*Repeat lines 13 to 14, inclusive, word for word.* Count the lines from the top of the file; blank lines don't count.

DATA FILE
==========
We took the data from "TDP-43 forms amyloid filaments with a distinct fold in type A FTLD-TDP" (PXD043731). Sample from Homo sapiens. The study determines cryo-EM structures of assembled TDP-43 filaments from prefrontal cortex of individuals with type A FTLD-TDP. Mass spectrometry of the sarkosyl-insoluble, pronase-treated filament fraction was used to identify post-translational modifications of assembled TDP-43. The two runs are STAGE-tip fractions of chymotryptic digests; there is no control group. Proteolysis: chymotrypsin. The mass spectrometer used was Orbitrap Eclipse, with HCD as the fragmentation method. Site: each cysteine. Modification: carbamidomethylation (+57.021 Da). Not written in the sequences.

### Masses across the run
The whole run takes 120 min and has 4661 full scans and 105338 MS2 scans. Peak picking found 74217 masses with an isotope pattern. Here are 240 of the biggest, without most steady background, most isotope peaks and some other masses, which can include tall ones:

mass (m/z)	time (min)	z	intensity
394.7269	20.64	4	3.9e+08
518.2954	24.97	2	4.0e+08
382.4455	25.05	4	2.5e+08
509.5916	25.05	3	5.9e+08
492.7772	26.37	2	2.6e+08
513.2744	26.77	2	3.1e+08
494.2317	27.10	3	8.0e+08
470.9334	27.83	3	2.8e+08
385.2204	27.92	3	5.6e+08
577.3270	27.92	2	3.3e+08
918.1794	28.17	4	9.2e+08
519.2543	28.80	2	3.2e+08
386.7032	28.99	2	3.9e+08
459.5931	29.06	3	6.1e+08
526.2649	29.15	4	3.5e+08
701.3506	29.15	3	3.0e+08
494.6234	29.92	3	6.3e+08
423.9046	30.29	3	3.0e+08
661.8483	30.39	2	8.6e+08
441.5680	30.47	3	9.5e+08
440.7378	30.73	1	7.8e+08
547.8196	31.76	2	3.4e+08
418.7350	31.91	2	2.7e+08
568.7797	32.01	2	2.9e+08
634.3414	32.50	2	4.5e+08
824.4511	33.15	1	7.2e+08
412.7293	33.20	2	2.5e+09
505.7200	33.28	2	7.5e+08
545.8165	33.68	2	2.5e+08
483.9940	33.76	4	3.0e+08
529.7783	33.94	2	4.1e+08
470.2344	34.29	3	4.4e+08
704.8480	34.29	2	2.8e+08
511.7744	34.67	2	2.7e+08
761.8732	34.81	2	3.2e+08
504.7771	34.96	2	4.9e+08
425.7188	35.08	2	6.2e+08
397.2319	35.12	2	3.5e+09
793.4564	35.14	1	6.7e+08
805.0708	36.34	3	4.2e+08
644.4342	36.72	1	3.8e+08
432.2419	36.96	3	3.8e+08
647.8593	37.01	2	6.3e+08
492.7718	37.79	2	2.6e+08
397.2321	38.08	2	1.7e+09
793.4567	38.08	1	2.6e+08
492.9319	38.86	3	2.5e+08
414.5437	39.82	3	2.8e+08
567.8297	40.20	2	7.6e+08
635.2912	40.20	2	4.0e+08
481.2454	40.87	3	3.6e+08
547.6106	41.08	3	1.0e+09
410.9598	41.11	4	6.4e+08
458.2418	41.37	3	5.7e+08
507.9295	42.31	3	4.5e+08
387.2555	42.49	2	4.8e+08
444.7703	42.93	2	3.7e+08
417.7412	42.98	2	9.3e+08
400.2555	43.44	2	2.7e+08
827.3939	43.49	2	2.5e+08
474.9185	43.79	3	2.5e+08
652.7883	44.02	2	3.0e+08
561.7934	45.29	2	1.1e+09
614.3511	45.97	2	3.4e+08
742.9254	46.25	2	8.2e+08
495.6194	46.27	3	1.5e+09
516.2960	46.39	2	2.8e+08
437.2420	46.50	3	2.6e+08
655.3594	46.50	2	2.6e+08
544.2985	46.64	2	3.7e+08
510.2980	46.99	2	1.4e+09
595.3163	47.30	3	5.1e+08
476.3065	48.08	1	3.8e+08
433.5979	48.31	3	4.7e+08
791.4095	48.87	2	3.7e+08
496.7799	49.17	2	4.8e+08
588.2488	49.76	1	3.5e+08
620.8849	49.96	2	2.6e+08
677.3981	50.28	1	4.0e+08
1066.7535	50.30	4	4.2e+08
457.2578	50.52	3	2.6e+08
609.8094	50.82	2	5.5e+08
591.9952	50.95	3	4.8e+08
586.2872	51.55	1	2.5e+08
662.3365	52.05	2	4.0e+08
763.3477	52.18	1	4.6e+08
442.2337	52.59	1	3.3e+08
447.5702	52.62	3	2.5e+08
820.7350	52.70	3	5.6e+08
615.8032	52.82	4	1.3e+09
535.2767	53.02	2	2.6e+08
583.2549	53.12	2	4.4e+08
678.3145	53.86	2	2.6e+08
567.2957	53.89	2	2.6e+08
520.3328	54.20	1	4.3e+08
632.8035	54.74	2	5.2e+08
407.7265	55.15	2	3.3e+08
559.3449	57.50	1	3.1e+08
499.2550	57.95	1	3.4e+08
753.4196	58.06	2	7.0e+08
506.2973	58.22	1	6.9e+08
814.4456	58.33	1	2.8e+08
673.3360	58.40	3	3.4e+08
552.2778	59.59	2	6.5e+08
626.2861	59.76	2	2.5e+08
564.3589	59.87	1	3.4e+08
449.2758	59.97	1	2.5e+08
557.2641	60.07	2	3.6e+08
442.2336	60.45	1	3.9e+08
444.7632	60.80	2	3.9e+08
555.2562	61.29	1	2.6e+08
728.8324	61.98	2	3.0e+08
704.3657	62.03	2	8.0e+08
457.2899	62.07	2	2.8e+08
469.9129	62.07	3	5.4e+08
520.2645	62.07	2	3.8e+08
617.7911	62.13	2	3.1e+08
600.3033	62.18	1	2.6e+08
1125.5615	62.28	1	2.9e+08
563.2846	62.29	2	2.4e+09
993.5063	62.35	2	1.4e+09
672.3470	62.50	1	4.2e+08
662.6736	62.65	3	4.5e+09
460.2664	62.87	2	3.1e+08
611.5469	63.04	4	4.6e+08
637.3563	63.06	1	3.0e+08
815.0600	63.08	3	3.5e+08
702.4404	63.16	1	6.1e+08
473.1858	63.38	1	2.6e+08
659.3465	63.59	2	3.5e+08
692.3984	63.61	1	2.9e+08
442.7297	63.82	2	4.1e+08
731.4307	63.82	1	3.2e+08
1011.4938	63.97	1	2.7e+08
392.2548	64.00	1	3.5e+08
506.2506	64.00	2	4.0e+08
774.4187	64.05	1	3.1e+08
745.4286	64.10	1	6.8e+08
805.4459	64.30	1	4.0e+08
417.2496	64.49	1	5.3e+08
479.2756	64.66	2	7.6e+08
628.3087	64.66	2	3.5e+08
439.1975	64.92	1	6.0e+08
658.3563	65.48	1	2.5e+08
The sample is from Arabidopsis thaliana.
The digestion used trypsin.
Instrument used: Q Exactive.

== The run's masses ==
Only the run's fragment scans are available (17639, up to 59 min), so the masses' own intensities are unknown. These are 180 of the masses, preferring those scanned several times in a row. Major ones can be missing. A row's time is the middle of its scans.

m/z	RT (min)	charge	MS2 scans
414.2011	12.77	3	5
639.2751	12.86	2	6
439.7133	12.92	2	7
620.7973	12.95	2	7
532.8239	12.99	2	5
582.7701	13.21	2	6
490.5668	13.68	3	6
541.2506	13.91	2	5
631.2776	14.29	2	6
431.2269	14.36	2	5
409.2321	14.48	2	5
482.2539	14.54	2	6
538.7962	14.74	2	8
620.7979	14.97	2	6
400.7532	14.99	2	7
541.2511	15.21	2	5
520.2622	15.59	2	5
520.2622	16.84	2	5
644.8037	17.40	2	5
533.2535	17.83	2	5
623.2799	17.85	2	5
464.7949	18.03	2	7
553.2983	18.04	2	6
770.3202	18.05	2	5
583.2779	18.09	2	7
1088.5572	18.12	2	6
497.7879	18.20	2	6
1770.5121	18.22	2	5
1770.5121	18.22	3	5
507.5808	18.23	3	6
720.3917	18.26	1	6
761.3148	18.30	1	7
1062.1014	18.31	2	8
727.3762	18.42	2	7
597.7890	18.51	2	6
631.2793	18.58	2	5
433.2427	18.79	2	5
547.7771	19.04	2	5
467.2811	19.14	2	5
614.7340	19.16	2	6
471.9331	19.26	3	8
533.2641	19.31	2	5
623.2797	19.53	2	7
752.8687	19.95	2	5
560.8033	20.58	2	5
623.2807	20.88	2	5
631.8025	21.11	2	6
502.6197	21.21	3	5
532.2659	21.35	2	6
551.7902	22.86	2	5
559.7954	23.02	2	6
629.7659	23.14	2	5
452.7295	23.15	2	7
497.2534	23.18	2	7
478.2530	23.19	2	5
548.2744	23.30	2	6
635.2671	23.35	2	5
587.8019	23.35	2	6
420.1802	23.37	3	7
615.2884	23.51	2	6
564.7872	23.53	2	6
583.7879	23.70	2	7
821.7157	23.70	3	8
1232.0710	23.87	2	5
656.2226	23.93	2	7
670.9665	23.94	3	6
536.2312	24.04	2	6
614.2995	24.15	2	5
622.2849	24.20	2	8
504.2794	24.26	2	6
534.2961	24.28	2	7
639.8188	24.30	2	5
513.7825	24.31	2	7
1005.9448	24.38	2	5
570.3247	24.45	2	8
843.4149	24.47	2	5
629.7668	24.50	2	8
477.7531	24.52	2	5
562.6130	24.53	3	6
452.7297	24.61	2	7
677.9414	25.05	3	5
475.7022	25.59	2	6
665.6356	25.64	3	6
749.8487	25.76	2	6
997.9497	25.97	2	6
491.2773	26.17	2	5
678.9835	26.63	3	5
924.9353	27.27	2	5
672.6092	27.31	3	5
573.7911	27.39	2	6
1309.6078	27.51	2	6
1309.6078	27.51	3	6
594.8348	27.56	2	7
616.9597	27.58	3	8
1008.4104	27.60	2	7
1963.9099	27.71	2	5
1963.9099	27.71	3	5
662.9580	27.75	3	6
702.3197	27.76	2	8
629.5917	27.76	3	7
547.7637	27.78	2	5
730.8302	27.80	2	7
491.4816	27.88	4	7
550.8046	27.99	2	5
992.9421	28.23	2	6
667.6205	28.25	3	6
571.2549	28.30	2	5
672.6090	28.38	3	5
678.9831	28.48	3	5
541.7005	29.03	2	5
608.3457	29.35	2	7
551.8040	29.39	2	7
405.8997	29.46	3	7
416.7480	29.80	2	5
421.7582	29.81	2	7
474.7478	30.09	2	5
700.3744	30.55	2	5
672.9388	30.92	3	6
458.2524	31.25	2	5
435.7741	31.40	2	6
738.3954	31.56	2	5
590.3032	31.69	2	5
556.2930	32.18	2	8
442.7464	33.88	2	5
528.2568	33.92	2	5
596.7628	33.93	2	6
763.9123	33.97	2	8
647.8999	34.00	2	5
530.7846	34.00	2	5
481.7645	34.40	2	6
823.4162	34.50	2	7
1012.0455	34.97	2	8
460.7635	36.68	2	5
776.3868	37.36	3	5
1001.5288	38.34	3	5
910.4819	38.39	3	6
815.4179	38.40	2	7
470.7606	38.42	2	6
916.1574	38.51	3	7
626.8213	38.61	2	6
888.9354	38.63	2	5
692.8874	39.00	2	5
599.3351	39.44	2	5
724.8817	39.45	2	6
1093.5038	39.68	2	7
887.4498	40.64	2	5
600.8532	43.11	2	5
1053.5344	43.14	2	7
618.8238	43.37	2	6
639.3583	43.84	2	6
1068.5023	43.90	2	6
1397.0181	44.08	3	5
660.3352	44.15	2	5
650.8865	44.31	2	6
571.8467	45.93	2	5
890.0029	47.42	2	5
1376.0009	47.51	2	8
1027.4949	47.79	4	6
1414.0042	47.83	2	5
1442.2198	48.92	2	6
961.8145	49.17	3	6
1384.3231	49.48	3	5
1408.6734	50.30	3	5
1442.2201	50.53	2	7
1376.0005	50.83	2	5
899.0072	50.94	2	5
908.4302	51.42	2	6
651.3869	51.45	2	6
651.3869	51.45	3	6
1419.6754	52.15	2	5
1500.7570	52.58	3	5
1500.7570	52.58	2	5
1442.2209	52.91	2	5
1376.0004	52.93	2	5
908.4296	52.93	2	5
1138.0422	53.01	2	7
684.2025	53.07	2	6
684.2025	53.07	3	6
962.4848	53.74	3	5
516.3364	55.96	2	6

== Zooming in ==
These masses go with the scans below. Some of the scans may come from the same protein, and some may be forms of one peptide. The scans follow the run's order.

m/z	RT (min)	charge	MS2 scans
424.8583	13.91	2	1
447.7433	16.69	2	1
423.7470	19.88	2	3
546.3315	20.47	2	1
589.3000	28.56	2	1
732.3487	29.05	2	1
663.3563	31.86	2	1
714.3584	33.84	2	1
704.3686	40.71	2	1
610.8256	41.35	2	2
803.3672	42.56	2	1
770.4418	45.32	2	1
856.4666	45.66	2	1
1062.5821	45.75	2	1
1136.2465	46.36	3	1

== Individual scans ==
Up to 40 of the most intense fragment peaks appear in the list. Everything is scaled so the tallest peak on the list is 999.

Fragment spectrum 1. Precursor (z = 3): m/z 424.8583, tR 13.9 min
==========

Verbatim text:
385.2204	27.92	3	5.6e+08
577.3270	27.92	2	3.3e+08